langelgjm (860756) | more than 5 years ago | (#28055479)

If he did break the law, he needs to accept the consequences. If he didn't break the law, he should rebut the accusation.

Let me help you understand: the problem is that the consequences are inappropriate to the conduct. Your line of reasoning would have everyone accept whatever consequences are in place, no matter how draconian.

There, now, that wasn't so hard, was it?

Re:What's the problem? (1)

Rycross (836649) | more than 5 years ago | (#28055611)

My point of view is that copyright infringement (which is not theft), should warrant, at most, a bill for the goods copied and, at most, a 50% penalty fee on top of that. Getting kicked out of your home for downloading a movie is grossly out of line with the actual damages that occurred (and most copyright infringement penalties are... such as $700 for a $1 song).

Re:What's the problem? (0)

Anonymous Coward | more than 5 years ago | (#28055647)

Every fucking comment with a high score is an attack on the kid. Are you guys trying to claim all of a sudden that you don't break copyright law and never download random shitty, blockbuster movies? Because otherwise you are all fucking hypocrites. The problem with this copyright thing is simply that absolutely every young person does it, and so the only fair way to enforce it is to throw every single young person in jail, anything else is totally arbitrary and random. When every single human does something it ceases to be immoral by default, and instead becomes part of the definition of normal human behaviour and therefore acceptable by default.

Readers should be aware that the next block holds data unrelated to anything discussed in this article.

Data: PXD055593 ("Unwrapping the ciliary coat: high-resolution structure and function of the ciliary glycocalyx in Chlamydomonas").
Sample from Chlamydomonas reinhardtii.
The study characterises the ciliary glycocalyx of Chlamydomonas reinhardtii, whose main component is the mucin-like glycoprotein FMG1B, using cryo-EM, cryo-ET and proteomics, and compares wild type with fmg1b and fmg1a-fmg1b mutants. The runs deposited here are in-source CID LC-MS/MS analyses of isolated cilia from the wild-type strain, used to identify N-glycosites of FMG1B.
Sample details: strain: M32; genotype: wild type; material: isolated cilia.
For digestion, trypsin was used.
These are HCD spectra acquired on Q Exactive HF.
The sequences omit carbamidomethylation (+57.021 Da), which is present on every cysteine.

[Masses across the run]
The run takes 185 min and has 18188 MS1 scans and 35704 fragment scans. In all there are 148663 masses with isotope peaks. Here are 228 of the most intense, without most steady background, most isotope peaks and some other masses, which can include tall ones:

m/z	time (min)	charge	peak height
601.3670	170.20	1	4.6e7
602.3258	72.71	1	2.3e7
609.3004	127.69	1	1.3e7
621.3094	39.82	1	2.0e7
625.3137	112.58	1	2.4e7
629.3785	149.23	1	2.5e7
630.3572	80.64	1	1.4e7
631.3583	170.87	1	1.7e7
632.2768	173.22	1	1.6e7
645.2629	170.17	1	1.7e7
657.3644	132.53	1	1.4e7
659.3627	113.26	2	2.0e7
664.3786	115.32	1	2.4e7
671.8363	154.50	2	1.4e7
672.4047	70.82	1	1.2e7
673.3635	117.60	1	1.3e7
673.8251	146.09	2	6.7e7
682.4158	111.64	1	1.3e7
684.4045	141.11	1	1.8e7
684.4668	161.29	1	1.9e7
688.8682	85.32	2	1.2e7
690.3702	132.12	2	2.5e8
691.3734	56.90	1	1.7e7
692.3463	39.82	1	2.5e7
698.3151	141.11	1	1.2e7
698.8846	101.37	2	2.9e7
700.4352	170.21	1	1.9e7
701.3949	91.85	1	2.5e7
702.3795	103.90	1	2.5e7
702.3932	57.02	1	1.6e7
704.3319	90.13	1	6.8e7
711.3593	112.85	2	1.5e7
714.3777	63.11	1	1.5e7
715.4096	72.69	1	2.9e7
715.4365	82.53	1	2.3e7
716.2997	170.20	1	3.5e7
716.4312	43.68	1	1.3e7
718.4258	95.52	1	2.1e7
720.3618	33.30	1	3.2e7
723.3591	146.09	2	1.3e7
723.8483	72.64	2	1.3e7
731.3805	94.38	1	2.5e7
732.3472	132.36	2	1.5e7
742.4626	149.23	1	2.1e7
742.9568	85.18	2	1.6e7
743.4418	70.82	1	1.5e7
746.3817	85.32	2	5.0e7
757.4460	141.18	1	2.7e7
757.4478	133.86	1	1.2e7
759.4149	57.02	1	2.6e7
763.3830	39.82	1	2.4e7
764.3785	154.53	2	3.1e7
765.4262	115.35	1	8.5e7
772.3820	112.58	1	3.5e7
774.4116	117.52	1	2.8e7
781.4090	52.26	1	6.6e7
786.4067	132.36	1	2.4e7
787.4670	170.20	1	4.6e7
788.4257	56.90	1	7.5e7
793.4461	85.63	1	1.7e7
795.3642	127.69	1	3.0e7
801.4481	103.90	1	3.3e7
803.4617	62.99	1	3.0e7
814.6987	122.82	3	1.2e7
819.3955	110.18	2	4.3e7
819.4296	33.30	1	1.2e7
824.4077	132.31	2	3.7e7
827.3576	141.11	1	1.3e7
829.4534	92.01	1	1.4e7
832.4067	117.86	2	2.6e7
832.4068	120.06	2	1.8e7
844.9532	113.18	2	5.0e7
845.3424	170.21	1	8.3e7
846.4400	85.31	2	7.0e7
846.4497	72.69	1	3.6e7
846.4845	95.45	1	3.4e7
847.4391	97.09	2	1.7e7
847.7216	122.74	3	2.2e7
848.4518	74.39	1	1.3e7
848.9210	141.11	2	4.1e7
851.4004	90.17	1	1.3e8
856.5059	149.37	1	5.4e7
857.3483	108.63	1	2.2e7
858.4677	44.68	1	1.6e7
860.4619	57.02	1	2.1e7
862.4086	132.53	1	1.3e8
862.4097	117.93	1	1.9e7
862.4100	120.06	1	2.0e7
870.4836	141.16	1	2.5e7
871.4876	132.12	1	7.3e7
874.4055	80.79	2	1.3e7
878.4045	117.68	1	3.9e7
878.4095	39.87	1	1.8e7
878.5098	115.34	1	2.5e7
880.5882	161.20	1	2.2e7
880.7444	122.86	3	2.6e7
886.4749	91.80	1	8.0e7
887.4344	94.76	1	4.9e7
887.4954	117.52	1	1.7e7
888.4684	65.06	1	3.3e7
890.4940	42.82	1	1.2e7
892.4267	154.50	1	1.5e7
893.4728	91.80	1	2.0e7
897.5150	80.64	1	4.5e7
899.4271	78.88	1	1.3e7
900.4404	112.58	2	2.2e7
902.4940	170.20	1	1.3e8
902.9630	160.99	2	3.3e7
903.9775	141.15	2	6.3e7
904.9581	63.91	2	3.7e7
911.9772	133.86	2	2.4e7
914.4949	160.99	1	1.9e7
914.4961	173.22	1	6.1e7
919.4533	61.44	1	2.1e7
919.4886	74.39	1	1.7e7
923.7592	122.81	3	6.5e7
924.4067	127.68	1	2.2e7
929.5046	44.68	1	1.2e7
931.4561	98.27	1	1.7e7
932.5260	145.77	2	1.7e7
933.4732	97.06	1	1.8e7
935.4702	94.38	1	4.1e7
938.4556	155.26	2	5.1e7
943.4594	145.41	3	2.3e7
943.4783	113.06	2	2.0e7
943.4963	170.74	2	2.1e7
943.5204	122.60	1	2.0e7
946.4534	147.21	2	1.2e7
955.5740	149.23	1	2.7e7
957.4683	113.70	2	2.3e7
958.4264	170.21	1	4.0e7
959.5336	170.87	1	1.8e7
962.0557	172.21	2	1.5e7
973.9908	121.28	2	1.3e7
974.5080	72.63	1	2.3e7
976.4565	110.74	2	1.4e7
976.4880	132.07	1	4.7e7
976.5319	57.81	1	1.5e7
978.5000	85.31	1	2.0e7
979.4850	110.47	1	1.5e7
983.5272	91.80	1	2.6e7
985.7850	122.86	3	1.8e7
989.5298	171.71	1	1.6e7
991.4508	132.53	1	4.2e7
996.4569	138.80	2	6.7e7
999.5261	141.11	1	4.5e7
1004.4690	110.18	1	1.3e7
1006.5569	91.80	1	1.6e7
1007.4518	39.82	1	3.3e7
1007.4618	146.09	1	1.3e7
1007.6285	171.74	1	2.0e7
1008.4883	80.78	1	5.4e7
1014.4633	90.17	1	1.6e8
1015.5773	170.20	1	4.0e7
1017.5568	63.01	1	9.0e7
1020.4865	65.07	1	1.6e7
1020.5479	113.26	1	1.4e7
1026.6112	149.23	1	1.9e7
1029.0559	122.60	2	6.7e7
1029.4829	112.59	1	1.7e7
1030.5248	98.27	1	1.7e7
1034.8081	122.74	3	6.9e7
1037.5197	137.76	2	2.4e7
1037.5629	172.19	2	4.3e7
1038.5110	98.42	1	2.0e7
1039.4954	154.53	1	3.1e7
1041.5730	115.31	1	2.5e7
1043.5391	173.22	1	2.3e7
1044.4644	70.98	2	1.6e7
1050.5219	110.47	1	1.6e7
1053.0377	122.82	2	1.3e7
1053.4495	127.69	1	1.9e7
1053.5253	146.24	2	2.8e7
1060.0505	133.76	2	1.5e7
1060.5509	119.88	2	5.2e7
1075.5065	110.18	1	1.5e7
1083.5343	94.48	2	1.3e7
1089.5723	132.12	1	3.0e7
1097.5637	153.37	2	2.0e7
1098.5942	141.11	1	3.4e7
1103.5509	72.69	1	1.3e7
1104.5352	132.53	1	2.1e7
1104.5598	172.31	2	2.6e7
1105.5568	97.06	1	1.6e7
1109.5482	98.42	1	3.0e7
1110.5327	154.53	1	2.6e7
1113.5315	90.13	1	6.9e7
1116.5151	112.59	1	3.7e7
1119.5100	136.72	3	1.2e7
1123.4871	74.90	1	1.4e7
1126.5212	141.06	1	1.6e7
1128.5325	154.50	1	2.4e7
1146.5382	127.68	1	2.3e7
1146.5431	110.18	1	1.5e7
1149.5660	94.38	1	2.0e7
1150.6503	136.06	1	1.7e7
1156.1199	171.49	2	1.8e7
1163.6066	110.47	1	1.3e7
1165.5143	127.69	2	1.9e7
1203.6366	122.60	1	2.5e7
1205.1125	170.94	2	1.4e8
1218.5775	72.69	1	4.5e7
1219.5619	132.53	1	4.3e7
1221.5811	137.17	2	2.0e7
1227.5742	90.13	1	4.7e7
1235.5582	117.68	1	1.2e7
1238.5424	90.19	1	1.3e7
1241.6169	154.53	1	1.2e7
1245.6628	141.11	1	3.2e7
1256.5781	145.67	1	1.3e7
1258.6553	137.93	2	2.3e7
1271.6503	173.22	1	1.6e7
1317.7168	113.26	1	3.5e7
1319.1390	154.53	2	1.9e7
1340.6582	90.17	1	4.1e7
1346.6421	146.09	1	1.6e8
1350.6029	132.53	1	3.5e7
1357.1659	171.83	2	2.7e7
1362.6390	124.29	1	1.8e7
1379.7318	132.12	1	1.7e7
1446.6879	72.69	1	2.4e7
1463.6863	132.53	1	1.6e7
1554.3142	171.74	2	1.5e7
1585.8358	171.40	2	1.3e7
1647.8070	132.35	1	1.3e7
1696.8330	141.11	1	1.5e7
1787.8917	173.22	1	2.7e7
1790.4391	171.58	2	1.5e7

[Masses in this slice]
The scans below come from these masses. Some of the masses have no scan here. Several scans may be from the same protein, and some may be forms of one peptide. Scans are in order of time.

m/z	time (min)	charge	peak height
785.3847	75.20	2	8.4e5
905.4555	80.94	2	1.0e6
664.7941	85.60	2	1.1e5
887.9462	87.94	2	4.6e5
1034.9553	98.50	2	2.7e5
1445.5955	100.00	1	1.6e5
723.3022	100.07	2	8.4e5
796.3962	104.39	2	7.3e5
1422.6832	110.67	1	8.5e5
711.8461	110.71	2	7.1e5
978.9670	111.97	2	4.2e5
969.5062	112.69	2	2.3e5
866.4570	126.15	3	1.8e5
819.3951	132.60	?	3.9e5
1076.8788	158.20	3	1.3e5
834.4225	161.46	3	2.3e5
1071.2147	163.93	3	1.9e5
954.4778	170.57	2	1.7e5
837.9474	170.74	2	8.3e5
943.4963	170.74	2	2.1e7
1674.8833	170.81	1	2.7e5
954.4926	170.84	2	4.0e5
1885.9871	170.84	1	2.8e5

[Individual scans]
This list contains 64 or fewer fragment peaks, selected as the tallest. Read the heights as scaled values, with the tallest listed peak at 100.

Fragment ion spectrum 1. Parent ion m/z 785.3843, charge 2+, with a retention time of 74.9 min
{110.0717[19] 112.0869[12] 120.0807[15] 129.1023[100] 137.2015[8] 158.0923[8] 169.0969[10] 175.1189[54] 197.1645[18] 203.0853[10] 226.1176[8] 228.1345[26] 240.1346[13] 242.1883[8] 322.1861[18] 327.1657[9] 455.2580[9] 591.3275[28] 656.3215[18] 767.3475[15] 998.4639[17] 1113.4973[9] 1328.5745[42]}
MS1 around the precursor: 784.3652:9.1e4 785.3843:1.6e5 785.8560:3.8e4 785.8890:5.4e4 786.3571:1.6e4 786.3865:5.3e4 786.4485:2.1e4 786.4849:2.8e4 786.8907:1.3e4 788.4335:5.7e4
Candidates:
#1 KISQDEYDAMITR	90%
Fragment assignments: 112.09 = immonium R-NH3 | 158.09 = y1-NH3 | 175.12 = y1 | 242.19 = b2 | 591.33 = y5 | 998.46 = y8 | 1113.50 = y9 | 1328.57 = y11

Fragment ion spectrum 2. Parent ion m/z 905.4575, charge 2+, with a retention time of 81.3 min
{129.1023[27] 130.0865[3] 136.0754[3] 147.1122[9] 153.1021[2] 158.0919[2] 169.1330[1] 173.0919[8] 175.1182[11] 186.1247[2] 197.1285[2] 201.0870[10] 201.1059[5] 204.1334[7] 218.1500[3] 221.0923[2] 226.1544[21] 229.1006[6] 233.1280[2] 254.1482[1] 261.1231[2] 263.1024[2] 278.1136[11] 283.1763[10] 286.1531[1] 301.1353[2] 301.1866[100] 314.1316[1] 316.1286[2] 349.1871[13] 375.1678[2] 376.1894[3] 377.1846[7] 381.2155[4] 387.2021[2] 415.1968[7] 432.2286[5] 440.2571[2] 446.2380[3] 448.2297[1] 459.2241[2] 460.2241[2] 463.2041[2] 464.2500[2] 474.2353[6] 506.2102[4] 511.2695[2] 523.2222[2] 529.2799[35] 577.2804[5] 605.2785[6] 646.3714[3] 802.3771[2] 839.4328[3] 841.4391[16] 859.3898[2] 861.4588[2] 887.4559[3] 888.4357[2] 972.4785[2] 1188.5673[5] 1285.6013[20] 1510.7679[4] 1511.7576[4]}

Re:What's the problem? (1)

PMuse (320639) | more than 5 years ago | (#28055839)

If he did break the law, he needs to accept the consequences. If he didn't break the law, he should rebut the accusation.

That's harsh to the point of hypocrisy coming from this site. Slashdot has spent years scheming about how to rebut such accusations even when they're true. Slashdot has spent years arguing that such downloading shouldn't be a crime, or should be punished only lightly (e.g., fine = retail price). Where are those posters today? Where are those moderators today?

Even those of us who think that what he did was wrong ought to be offering him a chance to crash at their place for a month or so.

Boo hoo.... (4, Insightful)

Lumpy (12016) | more than 5 years ago | (#28054967)

"Now instead of studying for my exams and working on my final assignments I must take time to find a place to live before the 29th of May (2009).'""

Wah?

I mean come on, you're paying the price for doing what you knew would get in hot water at school. you DID read the acceptable use policy before you signed it right?

Re:Boo hoo.... (1)

daveime (1253762) | more than 5 years ago | (#28055209)